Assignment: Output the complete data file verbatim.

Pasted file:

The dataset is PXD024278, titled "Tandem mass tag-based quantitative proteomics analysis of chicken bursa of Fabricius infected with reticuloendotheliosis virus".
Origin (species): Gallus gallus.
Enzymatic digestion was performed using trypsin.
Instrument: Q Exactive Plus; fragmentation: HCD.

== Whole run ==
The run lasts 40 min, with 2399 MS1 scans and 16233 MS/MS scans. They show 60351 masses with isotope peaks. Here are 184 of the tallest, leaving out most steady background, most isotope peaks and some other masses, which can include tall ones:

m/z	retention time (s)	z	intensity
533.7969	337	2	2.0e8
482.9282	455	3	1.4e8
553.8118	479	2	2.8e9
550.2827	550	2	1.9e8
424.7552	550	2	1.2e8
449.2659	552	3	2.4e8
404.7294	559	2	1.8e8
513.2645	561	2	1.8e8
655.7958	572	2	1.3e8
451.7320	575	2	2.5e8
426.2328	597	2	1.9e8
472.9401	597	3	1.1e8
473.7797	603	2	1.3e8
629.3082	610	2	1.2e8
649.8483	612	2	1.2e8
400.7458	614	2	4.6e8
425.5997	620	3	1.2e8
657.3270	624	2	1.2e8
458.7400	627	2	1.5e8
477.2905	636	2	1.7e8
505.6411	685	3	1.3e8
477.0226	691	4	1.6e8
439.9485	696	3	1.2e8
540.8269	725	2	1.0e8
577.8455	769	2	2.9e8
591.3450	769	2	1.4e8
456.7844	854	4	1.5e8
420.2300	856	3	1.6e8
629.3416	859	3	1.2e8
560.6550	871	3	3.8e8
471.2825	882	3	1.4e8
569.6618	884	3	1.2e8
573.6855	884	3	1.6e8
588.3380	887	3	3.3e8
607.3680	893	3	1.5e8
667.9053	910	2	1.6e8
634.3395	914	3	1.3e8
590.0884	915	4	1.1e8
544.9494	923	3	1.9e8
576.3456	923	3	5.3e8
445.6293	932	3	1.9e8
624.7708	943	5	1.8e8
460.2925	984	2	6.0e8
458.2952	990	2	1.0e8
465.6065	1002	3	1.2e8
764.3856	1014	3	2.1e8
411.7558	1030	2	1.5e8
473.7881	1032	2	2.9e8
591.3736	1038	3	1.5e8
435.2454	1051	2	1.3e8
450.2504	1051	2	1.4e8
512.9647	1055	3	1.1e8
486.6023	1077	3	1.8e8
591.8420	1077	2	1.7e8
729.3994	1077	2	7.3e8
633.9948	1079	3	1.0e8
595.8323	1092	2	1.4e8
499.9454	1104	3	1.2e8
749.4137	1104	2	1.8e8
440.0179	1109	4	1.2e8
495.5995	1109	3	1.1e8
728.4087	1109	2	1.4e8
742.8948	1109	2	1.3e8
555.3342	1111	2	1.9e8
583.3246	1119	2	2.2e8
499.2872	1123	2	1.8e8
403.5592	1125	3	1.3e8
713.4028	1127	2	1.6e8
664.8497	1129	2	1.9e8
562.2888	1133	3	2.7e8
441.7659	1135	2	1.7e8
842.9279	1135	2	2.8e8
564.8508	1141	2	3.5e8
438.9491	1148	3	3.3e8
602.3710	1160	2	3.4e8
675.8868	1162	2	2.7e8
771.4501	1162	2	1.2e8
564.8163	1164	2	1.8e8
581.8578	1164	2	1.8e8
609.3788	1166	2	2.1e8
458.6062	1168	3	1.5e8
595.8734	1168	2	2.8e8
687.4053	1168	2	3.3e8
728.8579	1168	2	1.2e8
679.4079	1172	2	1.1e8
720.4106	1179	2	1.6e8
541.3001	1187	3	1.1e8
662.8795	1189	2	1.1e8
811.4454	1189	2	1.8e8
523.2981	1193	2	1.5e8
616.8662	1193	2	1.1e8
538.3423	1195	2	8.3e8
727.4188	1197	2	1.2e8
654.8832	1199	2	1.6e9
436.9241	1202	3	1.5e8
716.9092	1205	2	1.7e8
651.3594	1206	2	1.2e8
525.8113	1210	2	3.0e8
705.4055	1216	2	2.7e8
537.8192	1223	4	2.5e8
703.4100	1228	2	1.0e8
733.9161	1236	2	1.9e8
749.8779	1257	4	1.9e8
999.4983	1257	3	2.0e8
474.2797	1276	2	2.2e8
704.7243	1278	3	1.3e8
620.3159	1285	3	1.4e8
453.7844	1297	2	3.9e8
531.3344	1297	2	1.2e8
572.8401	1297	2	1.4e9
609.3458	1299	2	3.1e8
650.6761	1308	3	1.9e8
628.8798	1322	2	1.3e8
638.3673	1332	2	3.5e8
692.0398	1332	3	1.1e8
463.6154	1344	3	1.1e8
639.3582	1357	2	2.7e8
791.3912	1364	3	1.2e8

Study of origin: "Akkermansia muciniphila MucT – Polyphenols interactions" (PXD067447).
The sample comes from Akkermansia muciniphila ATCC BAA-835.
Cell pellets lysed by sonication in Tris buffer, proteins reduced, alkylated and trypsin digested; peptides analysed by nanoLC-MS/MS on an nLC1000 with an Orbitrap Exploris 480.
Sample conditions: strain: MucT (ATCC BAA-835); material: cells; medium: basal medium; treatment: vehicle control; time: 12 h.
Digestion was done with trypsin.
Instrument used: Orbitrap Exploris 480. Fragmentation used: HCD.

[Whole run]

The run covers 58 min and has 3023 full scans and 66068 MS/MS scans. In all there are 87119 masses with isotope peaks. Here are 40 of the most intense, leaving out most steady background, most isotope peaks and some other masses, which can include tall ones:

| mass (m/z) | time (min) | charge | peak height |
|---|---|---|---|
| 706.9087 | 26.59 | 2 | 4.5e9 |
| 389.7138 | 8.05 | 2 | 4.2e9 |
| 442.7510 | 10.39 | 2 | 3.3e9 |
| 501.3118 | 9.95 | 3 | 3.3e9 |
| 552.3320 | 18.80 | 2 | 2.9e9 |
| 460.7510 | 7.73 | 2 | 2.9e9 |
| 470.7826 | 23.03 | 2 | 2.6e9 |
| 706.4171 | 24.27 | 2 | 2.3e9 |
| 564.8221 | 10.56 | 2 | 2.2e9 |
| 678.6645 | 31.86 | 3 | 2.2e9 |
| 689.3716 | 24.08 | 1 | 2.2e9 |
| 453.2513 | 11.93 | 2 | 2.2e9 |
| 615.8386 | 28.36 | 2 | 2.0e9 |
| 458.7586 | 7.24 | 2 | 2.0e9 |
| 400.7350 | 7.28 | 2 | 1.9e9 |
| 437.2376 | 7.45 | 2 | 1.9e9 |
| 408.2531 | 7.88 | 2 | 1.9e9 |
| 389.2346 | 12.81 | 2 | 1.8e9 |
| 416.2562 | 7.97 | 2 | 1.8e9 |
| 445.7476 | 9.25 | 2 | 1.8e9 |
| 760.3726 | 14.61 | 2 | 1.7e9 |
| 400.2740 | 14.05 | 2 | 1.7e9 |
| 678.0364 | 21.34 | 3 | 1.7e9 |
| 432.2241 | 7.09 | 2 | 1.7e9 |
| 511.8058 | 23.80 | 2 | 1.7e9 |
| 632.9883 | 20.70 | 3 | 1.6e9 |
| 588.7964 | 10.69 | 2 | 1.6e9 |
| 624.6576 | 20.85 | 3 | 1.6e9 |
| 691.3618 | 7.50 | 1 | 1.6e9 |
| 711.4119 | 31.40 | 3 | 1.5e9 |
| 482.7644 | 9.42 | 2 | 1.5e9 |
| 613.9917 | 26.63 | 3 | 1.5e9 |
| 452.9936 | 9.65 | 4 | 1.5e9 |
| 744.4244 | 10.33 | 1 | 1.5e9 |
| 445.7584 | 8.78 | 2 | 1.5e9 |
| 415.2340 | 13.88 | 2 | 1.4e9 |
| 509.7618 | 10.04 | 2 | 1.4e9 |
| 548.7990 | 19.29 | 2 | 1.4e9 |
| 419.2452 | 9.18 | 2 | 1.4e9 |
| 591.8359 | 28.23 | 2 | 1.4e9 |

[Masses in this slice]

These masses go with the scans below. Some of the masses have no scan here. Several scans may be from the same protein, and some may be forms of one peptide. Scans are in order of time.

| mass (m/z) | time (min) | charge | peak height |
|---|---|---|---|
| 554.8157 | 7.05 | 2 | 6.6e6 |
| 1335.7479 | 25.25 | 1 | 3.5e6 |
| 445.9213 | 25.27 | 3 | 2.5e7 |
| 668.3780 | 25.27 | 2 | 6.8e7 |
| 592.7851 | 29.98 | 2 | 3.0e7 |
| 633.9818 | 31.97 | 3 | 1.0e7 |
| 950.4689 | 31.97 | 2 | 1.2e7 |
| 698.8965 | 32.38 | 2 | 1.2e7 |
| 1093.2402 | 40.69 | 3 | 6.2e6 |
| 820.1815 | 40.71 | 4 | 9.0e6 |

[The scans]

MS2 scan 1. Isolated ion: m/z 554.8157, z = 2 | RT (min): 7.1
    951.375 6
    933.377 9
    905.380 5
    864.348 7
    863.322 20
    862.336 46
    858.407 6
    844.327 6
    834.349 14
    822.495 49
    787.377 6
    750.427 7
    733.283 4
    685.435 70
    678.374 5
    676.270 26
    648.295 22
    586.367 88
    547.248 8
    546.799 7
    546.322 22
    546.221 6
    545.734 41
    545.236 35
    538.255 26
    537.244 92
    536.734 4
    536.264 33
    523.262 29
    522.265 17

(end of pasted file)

The dataset is PXD024278, titled "Tandem mass tag-based quantitative proteomics analysis of chicken bursa of Fabricius infected with reticuloendotheliosis virus".
Origin (species): Gallus gallus.
Enzymatic digestion was performed using trypsin.
Instrument: Q Exactive Plus; fragmentation: HCD.

== Whole run ==
The run lasts 40 min, with 2399 MS1 scans and 16233 MS/MS scans. They show 60351 masses with isotope peaks. Here are 184 of the tallest, leaving out most steady background, most isotope peaks and some other masses, which can include tall ones:

m/z	retention time (s)	z	intensity
533.7969	337	2	2.0e8
482.9282	455	3	1.4e8
553.8118	479	2	2.8e9
550.2827	550	2	1.9e8
424.7552	550	2	1.2e8
449.2659	552	3	2.4e8
404.7294	559	2	1.8e8
513.2645	561	2	1.8e8
655.7958	572	2	1.3e8
451.7320	575	2	2.5e8
426.2328	597	2	1.9e8
472.9401	597	3	1.1e8
473.7797	603	2	1.3e8
629.3082	610	2	1.2e8
649.8483	612	2	1.2e8
400.7458	614	2	4.6e8
425.5997	620	3	1.2e8
657.3270	624	2	1.2e8
458.7400	627	2	1.5e8
477.2905	636	2	1.7e8
505.6411	685	3	1.3e8
477.0226	691	4	1.6e8
439.9485	696	3	1.2e8
540.8269	725	2	1.0e8
577.8455	769	2	2.9e8
591.3450	769	2	1.4e8
456.7844	854	4	1.5e8
420.2300	856	3	1.6e8
629.3416	859	3	1.2e8
560.6550	871	3	3.8e8
471.2825	882	3	1.4e8
569.6618	884	3	1.2e8
573.6855	884	3	1.6e8
588.3380	887	3	3.3e8
607.3680	893	3	1.5e8
667.9053	910	2	1.6e8
634.3395	914	3	1.3e8
590.0884	915	4	1.1e8
544.9494	923	3	1.9e8
576.3456	923	3	5.3e8
445.6293	932	3	1.9e8
624.7708	943	5	1.8e8
460.2925	984	2	6.0e8
458.2952	990	2	1.0e8
465.6065	1002	3	1.2e8
764.3856	1014	3	2.1e8
411.7558	1030	2	1.5e8
473.7881	1032	2	2.9e8
591.3736	1038	3	1.5e8
435.2454	1051	2	1.3e8
450.2504	1051	2	1.4e8
512.9647	1055	3	1.1e8
486.6023	1077	3	1.8e8
591.8420	1077	2	1.7e8
729.3994	1077	2	7.3e8
633.9948	1079	3	1.0e8
595.8323	1092	2	1.4e8
499.9454	1104	3	1.2e8
749.4137	1104	2	1.8e8
440.0179	1109	4	1.2e8
495.5995	1109	3	1.1e8
728.4087	1109	2	1.4e8
742.8948	1109	2	1.3e8
555.3342	1111	2	1.9e8
583.3246	1119	2	2.2e8
499.2872	1123	2	1.8e8
403.5592	1125	3	1.3e8
713.4028	1127	2	1.6e8
664.8497	1129	2	1.9e8
562.2888	1133	3	2.7e8
441.7659	1135	2	1.7e8
842.9279	1135	2	2.8e8
564.8508	1141	2	3.5e8
438.9491	1148	3	3.3e8
602.3710	1160	2	3.4e8
675.8868	1162	2	2.7e8
771.4501	1162	2	1.2e8
564.8163	1164	2	1.8e8
581.8578	1164	2	1.8e8
609.3788	1166	2	2.1e8
458.6062	1168	3	1.5e8
595.8734	1168	2	2.8e8
687.4053	1168	2	3.3e8
728.8579	1168	2	1.2e8
679.4079	1172	2	1.1e8
720.4106	1179	2	1.6e8
541.3001	1187	3	1.1e8
662.8795	1189	2	1.1e8
811.4454	1189	2	1.8e8
523.2981	1193	2	1.5e8
616.8662	1193	2	1.1e8
538.3423	1195	2	8.3e8
727.4188	1197	2	1.2e8
654.8832	1199	2	1.6e9
436.9241	1202	3	1.5e8
716.9092	1205	2	1.7e8
651.3594	1206	2	1.2e8
525.8113	1210	2	3.0e8
705.4055	1216	2	2.7e8
537.8192	1223	4	2.5e8
703.4100	1228	2	1.0e8
733.9161	1236	2	1.9e8
749.8779	1257	4	1.9e8
999.4983	1257	3	2.0e8
474.2797	1276	2	2.2e8
704.7243	1278	3	1.3e8
620.3159	1285	3	1.4e8
453.7844	1297	2	3.9e8
531.3344	1297	2	1.2e8
572.8401	1297	2	1.4e9
609.3458	1299	2	3.1e8
650.6761	1308	3	1.9e8
628.8798	1322	2	1.3e8
638.3673	1332	2	3.5e8
692.0398	1332	3	1.1e8
463.6154	1344	3	1.1e8
639.3582	1357	2	2.7e8
791.3912	1364	3	1.2e8

Study of origin: "Akkermansia muciniphila MucT – Polyphenols interactions" (PXD067447).
The sample comes from Akkermansia muciniphila ATCC BAA-835.
Cell pellets lysed by sonication in Tris buffer, proteins reduced, alkylated and trypsin digested; peptides analysed by nanoLC-MS/MS on an nLC1000 with an Orbitrap Exploris 480.
Sample conditions: strain: MucT (ATCC BAA-835); material: cells; medium: basal medium; treatment: vehicle control; time: 12 h.
Digestion was done with trypsin.
Instrument used: Orbitrap Exploris 480. Fragmentation used: HCD.

[Whole run]

The run covers 58 min and has 3023 full scans and 66068 MS/MS scans. In all there are 87119 masses with isotope peaks. Here are 40 of the most intense, leaving out most steady background, most isotope peaks and some other masses, which can include tall ones:

| mass (m/z) | time (min) | charge | peak height |
|---|---|---|---|
| 706.9087 | 26.59 | 2 | 4.5e9 |
| 389.7138 | 8.05 | 2 | 4.2e9 |
| 442.7510 | 10.39 | 2 | 3.3e9 |
| 501.3118 | 9.95 | 3 | 3.3e9 |
| 552.3320 | 18.80 | 2 | 2.9e9 |
| 460.7510 | 7.73 | 2 | 2.9e9 |
| 470.7826 | 23.03 | 2 | 2.6e9 |
| 706.4171 | 24.27 | 2 | 2.3e9 |
| 564.8221 | 10.56 | 2 | 2.2e9 |
| 678.6645 | 31.86 | 3 | 2.2e9 |
| 689.3716 | 24.08 | 1 | 2.2e9 |
| 453.2513 | 11.93 | 2 | 2.2e9 |
| 615.8386 | 28.36 | 2 | 2.0e9 |
| 458.7586 | 7.24 | 2 | 2.0e9 |
| 400.7350 | 7.28 | 2 | 1.9e9 |
| 437.2376 | 7.45 | 2 | 1.9e9 |
| 408.2531 | 7.88 | 2 | 1.9e9 |
| 389.2346 | 12.81 | 2 | 1.8e9 |
| 416.2562 | 7.97 | 2 | 1.8e9 |
| 445.7476 | 9.25 | 2 | 1.8e9 |
| 760.3726 | 14.61 | 2 | 1.7e9 |
| 400.2740 | 14.05 | 2 | 1.7e9 |
| 678.0364 | 21.34 | 3 | 1.7e9 |
| 432.2241 | 7.09 | 2 | 1.7e9 |
| 511.8058 | 23.80 | 2 | 1.7e9 |
| 632.9883 | 20.70 | 3 | 1.6e9 |
| 588.7964 | 10.69 | 2 | 1.6e9 |
| 624.6576 | 20.85 | 3 | 1.6e9 |
| 691.3618 | 7.50 | 1 | 1.6e9 |
| 711.4119 | 31.40 | 3 | 1.5e9 |
| 482.7644 | 9.42 | 2 | 1.5e9 |
| 613.9917 | 26.63 | 3 | 1.5e9 |
| 452.9936 | 9.65 | 4 | 1.5e9 |
| 744.4244 | 10.33 | 1 | 1.5e9 |
| 445.7584 | 8.78 | 2 | 1.5e9 |
| 415.2340 | 13.88 | 2 | 1.4e9 |
| 509.7618 | 10.04 | 2 | 1.4e9 |
| 548.7990 | 19.29 | 2 | 1.4e9 |
| 419.2452 | 9.18 | 2 | 1.4e9 |
| 591.8359 | 28.23 | 2 | 1.4e9 |

[Masses in this slice]

These masses go with the scans below. Some of the masses have no scan here. Several scans may be from the same protein, and some may be forms of one peptide. Scans are in order of time.

| mass (m/z) | time (min) | charge | peak height |
|---|---|---|---|
| 554.8157 | 7.05 | 2 | 6.6e6 |
| 1335.7479 | 25.25 | 1 | 3.5e6 |
| 445.9213 | 25.27 | 3 | 2.5e7 |
| 668.3780 | 25.27 | 2 | 6.8e7 |
| 592.7851 | 29.98 | 2 | 3.0e7 |
| 633.9818 | 31.97 | 3 | 1.0e7 |
| 950.4689 | 31.97 | 2 | 1.2e7 |
| 698.8965 | 32.38 | 2 | 1.2e7 |
| 1093.2402 | 40.69 | 3 | 6.2e6 |
| 820.1815 | 40.71 | 4 | 9.0e6 |

[The scans]

MS2 scan 1. Isolated ion: m/z 554.8157, z = 2 | RT (min): 7.1
    951.375 6
    933.377 9
    905.380 5
    864.348 7
    863.322 20
    862.336 46
    858.407 6
    844.327 6
    834.349 14
    822.495 49
    787.377 6
    750.427 7
    733.283 4
    685.435 70
    678.374 5
    676.270 26
    648.295 22
    586.367 88
    547.248 8
    546.799 7
    546.322 22
    546.221 6
    545.734 41
    545.236 35
    538.255 26
    537.244 92
    536.734 4
    536.264 33
    523.262 29
    522.265 17